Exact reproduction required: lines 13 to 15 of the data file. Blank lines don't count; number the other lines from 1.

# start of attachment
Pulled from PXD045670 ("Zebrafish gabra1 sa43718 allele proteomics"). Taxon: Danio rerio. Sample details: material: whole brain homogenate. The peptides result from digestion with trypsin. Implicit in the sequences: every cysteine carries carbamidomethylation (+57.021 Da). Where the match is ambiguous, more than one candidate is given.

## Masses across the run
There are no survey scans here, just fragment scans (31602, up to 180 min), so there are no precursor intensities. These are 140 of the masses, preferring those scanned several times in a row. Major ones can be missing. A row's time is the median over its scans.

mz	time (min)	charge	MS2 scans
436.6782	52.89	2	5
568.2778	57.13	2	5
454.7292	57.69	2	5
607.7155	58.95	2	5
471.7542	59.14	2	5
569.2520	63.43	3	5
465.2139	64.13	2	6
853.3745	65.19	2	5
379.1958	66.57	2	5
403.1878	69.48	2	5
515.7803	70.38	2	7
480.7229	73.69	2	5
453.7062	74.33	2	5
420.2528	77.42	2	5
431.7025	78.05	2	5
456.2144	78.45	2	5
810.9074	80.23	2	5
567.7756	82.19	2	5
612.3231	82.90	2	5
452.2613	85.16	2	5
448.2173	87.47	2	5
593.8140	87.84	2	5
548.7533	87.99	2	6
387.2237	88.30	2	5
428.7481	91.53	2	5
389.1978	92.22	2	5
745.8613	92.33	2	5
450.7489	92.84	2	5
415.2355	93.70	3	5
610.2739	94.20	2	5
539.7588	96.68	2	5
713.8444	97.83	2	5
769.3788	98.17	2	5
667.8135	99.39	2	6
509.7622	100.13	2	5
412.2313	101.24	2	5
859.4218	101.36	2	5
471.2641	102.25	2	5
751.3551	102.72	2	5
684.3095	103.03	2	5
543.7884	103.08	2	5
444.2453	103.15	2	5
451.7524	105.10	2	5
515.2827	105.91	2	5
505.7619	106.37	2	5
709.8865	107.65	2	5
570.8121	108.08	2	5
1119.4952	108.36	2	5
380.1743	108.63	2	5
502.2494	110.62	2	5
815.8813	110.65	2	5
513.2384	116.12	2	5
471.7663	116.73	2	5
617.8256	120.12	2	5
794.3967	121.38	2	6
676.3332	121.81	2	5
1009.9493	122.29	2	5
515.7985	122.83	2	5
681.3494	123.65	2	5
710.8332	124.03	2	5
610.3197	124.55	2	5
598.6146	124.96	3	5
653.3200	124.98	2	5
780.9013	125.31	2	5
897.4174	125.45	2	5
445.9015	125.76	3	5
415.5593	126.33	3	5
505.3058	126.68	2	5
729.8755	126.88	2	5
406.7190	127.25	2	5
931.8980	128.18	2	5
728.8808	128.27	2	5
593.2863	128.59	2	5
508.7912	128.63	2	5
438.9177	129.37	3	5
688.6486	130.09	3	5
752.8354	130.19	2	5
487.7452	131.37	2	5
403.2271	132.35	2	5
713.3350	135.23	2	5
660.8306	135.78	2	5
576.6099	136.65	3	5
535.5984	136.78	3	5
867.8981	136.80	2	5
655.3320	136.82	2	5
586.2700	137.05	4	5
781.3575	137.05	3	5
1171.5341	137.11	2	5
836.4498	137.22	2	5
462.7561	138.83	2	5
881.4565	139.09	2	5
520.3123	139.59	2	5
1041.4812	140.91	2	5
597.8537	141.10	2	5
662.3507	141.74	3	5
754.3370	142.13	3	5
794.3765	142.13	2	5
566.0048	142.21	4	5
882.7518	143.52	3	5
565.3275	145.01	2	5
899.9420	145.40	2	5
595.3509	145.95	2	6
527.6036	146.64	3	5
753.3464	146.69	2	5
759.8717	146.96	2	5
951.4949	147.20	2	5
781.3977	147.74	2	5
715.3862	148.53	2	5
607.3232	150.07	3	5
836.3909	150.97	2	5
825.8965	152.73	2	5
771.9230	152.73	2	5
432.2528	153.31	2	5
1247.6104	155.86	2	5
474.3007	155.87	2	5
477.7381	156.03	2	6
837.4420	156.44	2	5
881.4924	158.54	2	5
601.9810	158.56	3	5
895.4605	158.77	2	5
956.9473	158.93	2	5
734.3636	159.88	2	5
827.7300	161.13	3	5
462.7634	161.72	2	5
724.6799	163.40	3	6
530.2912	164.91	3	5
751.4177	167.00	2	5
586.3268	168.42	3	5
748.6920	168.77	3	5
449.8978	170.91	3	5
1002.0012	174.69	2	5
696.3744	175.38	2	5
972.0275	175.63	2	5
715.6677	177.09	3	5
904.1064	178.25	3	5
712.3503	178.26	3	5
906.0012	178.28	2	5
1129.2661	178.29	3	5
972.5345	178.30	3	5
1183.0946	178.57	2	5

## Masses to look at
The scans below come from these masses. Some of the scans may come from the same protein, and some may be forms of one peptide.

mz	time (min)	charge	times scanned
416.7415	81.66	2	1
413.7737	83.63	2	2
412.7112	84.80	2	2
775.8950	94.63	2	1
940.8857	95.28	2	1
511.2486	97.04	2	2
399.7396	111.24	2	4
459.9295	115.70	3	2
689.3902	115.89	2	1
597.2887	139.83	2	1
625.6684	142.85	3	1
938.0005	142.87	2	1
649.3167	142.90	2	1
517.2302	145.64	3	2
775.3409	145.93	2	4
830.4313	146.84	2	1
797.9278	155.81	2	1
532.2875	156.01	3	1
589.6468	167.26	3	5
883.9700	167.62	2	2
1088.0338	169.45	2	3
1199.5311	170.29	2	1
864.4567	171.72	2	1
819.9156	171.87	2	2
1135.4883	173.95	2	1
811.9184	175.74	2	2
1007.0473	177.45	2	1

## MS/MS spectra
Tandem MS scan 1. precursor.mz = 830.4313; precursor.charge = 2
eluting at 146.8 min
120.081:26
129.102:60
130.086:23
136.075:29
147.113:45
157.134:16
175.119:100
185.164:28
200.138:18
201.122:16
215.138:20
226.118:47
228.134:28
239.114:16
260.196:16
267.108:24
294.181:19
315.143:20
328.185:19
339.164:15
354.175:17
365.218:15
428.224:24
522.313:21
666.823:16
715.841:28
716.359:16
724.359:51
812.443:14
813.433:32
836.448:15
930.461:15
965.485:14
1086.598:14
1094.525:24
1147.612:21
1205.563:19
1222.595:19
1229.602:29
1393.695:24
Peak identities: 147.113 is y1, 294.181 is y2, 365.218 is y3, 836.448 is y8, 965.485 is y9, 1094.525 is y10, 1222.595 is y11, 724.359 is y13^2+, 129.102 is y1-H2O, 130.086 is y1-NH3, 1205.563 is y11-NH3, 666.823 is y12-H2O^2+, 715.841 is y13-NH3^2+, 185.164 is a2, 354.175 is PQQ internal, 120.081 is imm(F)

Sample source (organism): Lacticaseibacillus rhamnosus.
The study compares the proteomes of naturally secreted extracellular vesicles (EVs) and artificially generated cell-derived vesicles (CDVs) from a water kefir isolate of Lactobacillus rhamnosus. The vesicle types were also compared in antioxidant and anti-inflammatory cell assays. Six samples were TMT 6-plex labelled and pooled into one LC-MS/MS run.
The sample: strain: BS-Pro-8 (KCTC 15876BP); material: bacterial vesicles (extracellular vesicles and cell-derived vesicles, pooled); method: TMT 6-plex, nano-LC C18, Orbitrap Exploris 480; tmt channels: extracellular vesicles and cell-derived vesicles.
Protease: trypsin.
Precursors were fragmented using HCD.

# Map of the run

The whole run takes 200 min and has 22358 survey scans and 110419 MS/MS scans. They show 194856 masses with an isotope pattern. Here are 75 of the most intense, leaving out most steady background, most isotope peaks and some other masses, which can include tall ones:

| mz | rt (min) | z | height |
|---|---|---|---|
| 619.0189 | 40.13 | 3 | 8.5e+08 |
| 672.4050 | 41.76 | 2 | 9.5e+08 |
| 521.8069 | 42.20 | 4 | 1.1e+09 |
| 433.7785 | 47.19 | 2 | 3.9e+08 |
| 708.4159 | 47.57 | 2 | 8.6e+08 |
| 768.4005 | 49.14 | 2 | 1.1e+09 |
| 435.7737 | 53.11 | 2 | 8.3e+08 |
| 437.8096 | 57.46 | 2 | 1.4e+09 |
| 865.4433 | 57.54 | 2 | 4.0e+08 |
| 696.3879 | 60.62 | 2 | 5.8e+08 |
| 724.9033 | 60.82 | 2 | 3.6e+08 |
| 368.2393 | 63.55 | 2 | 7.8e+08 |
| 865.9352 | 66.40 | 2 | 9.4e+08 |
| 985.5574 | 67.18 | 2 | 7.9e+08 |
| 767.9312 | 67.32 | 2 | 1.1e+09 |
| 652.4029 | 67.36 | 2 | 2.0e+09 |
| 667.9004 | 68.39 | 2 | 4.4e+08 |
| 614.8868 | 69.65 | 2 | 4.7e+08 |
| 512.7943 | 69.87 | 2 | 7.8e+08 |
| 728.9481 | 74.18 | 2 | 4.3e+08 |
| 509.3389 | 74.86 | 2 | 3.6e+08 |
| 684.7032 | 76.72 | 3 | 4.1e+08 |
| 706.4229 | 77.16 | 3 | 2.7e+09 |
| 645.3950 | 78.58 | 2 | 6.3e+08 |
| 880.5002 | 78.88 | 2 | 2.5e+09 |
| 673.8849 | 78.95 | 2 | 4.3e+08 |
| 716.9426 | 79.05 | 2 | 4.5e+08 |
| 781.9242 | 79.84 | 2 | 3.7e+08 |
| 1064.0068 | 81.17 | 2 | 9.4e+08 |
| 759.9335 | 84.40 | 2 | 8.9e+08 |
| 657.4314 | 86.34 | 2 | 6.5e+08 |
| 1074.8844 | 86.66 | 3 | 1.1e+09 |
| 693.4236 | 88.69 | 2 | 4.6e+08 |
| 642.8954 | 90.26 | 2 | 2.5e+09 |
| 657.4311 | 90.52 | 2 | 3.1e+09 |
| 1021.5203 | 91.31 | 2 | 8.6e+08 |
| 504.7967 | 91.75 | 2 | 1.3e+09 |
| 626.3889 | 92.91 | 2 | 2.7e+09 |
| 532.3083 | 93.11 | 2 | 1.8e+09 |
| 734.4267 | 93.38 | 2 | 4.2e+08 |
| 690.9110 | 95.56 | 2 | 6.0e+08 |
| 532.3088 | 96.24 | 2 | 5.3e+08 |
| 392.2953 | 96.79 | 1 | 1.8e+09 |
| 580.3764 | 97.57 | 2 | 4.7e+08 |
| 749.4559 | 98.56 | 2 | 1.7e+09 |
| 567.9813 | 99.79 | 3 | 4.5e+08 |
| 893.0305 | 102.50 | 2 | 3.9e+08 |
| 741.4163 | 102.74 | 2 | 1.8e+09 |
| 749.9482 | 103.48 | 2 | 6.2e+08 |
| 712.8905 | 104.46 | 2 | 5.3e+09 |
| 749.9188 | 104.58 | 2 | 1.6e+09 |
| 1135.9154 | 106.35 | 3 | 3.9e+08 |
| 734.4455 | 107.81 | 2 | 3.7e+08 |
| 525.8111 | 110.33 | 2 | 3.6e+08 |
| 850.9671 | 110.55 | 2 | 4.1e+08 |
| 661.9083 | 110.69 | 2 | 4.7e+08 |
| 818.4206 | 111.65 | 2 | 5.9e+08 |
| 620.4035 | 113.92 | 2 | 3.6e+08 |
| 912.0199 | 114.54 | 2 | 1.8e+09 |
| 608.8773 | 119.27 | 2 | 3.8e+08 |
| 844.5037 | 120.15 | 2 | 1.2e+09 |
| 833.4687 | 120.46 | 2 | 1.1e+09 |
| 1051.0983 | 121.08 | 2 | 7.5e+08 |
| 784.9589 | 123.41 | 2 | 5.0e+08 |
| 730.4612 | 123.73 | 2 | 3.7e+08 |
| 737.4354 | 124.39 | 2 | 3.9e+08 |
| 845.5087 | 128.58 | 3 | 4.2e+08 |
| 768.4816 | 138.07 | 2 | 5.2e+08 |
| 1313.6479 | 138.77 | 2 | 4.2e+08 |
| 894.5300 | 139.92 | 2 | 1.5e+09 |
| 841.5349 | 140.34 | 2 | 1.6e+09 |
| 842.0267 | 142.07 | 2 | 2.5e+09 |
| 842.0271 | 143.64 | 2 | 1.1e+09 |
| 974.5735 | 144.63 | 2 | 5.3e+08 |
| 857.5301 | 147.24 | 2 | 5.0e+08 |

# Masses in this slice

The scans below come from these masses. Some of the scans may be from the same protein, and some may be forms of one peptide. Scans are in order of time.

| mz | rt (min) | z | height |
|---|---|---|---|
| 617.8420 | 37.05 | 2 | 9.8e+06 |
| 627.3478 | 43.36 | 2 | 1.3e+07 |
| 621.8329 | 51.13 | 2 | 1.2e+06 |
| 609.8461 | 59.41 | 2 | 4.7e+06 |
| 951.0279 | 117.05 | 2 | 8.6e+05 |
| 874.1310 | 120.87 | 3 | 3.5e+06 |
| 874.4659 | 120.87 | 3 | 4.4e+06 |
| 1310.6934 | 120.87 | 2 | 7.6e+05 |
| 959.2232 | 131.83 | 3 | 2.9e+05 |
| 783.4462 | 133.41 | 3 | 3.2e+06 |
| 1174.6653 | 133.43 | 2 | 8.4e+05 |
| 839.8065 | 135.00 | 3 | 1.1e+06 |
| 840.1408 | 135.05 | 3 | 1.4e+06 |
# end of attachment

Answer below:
379.1958	66.57	2	5
403.1878	69.48	2	5
515.7803	70.38	2	7